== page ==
The duplex receptacle in the sample was created from one side out so it will line up correctly to the pieces next to it. Had it been built with the insertion point dead center, positioning it correctly would be difficult. To ensure that the sub-components can be placed quickly and accurately, reference lines are built in as snap points. Be sure all components are face-based families as the face they will be hosting to is each other. All component families should be set to the same Family Category. If this isn’t done, items won’t schedule properly and it will not be possible to automatically swap out components.

Detail: One of the most difficult discussions pertaining to Revit content is how much detail to model. There is no one right answer. Different stakeholders require different sets of information from the same items in order to complete their work. The philosophy applied here is that an object should be modeled to a level of detail that allows it to be identified visually by a non-technical person (the person writing the check).

Figure 7

In the case of the poke-thru, the client should be able to view a model of the exciting new space, and when they see the device on the floor say, “That’s the thing where I plug in my laptop to do a presentation. I understand.” (Figure 7) Accomplishing this took only a few basic extrusions and revolves. There were three critical dimensions to capture per manufacturers spec—the overall diameter, the core diameter, and the overall depth. Even with that covered, it is still basic in appearance.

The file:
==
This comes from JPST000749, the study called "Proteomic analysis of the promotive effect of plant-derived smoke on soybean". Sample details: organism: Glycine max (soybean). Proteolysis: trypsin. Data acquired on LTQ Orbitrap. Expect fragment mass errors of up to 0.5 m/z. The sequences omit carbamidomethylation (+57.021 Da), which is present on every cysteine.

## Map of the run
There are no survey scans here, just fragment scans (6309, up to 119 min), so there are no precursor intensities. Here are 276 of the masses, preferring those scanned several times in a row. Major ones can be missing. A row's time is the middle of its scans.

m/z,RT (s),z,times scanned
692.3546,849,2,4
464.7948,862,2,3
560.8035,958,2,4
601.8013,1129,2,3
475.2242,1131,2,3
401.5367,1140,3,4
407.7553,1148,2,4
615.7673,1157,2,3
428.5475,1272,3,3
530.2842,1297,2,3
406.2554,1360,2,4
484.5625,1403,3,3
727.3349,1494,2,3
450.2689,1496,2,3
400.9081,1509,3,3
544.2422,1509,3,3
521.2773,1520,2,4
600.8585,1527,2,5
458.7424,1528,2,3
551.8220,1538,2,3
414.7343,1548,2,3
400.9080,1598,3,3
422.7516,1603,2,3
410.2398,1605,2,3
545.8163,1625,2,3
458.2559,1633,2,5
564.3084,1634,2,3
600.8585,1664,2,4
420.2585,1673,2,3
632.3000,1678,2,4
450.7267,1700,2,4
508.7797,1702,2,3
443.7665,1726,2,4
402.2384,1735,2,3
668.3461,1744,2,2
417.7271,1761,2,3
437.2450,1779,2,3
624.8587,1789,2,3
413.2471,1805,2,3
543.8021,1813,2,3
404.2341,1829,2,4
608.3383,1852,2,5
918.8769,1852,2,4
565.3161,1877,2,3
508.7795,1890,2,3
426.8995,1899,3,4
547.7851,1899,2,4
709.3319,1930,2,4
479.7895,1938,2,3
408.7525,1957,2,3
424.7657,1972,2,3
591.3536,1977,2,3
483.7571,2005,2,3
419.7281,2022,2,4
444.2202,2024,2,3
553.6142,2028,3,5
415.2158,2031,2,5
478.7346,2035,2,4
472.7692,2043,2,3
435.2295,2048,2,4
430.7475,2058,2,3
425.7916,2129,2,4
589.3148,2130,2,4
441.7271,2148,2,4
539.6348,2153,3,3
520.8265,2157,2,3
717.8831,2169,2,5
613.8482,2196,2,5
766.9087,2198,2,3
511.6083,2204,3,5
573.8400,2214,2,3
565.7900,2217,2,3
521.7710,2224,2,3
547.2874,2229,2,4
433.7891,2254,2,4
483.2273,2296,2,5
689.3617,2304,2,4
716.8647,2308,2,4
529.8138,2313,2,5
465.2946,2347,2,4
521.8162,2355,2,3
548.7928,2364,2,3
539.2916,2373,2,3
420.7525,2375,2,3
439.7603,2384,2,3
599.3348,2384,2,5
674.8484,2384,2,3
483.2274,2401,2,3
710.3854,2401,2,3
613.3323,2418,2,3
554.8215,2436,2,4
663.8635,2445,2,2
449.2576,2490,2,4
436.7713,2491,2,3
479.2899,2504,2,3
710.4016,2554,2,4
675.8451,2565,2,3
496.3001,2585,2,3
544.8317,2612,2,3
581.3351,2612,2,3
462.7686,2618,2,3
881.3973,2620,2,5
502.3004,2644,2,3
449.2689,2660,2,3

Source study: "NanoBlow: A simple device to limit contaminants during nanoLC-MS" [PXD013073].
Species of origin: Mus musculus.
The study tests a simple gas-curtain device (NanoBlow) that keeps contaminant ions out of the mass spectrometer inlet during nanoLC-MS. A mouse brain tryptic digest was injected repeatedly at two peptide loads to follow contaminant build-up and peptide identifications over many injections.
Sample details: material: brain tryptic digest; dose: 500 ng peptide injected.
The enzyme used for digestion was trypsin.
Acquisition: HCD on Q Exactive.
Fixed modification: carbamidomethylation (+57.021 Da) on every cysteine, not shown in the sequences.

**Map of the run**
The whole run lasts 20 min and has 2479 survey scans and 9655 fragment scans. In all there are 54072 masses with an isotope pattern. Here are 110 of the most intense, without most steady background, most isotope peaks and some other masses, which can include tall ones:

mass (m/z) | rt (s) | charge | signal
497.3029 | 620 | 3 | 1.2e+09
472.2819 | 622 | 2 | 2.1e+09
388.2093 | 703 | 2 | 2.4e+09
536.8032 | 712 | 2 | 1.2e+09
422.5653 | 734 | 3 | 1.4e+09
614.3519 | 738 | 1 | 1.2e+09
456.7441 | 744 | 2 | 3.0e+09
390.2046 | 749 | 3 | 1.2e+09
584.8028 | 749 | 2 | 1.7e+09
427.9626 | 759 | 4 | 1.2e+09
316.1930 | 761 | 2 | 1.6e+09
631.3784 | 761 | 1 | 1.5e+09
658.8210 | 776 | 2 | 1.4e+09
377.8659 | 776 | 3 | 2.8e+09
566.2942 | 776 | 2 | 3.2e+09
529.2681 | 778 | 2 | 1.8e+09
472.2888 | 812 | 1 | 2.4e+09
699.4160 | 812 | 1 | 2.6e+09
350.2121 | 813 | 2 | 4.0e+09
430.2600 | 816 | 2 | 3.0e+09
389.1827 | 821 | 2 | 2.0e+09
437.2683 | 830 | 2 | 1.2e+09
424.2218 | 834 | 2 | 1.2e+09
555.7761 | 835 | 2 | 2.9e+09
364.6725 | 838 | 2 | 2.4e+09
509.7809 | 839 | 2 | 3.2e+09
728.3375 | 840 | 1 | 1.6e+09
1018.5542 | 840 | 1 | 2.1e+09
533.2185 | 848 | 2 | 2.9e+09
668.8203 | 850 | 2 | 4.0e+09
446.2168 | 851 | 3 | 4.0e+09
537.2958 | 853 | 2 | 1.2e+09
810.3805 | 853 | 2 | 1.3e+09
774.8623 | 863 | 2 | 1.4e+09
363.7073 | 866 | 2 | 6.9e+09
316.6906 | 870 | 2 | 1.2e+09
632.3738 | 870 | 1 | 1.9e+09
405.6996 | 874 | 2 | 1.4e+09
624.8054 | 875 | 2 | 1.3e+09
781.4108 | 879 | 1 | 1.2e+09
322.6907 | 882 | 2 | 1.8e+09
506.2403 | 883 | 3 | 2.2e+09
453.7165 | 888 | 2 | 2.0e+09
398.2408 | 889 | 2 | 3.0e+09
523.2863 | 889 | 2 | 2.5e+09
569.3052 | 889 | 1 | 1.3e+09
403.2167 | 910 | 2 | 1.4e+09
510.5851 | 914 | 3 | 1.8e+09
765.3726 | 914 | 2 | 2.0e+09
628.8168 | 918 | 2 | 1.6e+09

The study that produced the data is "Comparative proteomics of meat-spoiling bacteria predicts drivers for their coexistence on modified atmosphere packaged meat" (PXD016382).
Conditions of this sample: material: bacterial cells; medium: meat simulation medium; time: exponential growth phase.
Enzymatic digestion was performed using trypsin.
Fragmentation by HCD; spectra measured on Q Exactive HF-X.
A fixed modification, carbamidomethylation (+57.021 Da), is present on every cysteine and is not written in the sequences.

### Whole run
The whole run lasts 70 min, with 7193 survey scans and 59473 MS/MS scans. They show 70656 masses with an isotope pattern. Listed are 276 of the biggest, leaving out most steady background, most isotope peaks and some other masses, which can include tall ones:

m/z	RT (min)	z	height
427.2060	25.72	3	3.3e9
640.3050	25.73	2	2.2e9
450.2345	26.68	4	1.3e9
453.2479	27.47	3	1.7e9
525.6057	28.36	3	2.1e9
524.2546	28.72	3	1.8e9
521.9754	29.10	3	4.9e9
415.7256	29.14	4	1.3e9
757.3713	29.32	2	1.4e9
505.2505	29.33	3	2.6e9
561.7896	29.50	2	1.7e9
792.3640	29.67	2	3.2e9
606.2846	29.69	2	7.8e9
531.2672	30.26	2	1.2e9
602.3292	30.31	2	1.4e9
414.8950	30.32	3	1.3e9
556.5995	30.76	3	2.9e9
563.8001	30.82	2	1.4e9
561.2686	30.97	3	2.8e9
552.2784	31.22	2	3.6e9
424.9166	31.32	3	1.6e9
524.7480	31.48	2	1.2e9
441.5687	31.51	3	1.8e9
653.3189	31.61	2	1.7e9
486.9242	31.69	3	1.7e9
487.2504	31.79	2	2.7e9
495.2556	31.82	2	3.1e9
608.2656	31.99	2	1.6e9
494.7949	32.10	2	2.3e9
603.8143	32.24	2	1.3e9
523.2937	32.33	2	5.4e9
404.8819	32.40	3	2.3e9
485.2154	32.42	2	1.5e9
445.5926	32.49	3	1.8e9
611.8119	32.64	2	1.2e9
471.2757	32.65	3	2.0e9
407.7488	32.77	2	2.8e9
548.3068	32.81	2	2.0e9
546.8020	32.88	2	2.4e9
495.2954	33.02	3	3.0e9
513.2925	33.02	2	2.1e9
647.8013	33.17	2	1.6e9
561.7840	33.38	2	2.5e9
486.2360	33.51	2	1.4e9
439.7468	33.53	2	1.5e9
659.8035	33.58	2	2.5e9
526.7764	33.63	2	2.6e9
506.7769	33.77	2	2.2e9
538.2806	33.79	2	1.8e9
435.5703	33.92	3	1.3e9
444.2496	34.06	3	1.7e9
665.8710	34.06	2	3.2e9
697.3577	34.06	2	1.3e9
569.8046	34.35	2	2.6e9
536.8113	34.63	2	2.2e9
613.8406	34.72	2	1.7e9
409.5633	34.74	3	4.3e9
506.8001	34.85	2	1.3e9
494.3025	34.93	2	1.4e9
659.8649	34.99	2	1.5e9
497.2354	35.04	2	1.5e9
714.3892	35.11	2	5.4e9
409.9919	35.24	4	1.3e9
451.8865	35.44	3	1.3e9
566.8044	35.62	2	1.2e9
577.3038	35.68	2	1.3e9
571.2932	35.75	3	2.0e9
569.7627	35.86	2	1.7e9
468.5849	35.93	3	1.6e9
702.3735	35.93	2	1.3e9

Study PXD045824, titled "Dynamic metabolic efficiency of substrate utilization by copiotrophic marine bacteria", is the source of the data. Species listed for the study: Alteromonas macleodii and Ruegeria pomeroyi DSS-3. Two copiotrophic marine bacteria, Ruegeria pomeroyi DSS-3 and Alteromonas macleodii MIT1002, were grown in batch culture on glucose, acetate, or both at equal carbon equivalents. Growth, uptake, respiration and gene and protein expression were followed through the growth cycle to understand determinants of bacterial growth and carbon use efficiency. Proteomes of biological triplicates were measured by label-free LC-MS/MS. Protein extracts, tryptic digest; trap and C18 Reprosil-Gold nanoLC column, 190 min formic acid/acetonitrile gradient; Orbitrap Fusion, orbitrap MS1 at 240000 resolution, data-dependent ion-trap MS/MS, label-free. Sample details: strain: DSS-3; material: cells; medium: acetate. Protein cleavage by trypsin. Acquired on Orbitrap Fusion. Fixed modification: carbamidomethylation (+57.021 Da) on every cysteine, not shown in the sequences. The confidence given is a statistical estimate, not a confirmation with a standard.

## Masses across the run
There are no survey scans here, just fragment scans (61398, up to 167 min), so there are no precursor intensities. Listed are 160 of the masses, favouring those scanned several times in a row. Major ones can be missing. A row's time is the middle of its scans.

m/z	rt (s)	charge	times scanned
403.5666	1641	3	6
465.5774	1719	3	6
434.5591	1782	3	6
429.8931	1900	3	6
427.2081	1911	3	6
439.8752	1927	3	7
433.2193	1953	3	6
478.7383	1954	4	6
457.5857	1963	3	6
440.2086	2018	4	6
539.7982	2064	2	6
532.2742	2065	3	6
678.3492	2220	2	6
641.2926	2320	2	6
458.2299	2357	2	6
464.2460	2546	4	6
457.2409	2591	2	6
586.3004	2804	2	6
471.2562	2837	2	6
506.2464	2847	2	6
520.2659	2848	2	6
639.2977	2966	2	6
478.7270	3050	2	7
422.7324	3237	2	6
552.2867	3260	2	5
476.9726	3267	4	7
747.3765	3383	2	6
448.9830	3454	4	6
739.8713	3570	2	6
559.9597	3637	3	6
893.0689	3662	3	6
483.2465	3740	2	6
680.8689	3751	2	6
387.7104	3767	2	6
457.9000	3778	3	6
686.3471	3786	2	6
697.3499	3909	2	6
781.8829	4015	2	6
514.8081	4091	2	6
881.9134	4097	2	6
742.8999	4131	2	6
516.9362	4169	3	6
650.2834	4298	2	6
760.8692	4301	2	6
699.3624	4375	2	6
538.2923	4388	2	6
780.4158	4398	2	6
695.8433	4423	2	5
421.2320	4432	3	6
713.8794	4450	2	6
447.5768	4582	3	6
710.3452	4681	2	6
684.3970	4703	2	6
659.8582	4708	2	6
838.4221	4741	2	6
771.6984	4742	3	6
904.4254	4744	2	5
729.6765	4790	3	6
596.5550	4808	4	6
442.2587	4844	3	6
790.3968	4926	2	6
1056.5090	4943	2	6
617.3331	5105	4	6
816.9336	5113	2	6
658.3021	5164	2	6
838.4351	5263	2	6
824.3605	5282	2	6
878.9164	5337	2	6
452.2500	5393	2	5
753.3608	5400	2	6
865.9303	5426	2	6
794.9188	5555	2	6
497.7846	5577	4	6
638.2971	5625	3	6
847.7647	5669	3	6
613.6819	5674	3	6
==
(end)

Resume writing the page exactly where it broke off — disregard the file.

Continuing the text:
To capture the view placed on the detail sheets requires a different approach. Those HDMI and VGA inserts may be tiny, but they do have a lot of detail. All that detail could be modeled. It would take a considerable amount of time and likely lead to a crashed model. Instead, a very basic model of the insert is created. 

Figure 8

An iso view (Figure 8) shows that the HDMI insert consists of two basic extrusions and one void extrusion. Revit will hardly even notice it’s there. To present a heightened level of detail, create and insert a 2D detail component. Detail components only show up in the view in which they are placed (see Figure 9). For all the inserts, they have been put into the plan view. Notice that it doesn’t show up in the iso view even though it is part of the family.

Figure 9

Because detail components are only lines, the memory they take is nominal. As an added bonus they served as a template here for creating the extrusions, which saved a few minutes.

Schedule and Parameter: The sample schedule is pretty basic. It shows the various components in the model, the nomenclature used to identify each component, overall count totals, manufacturer, and model number. This may be all that is required. By tagging items in a different manner and adjusting the scheduling filters, a schedule could be created that tells us what exact items are in each poke-thru family, or each poke-thru by space.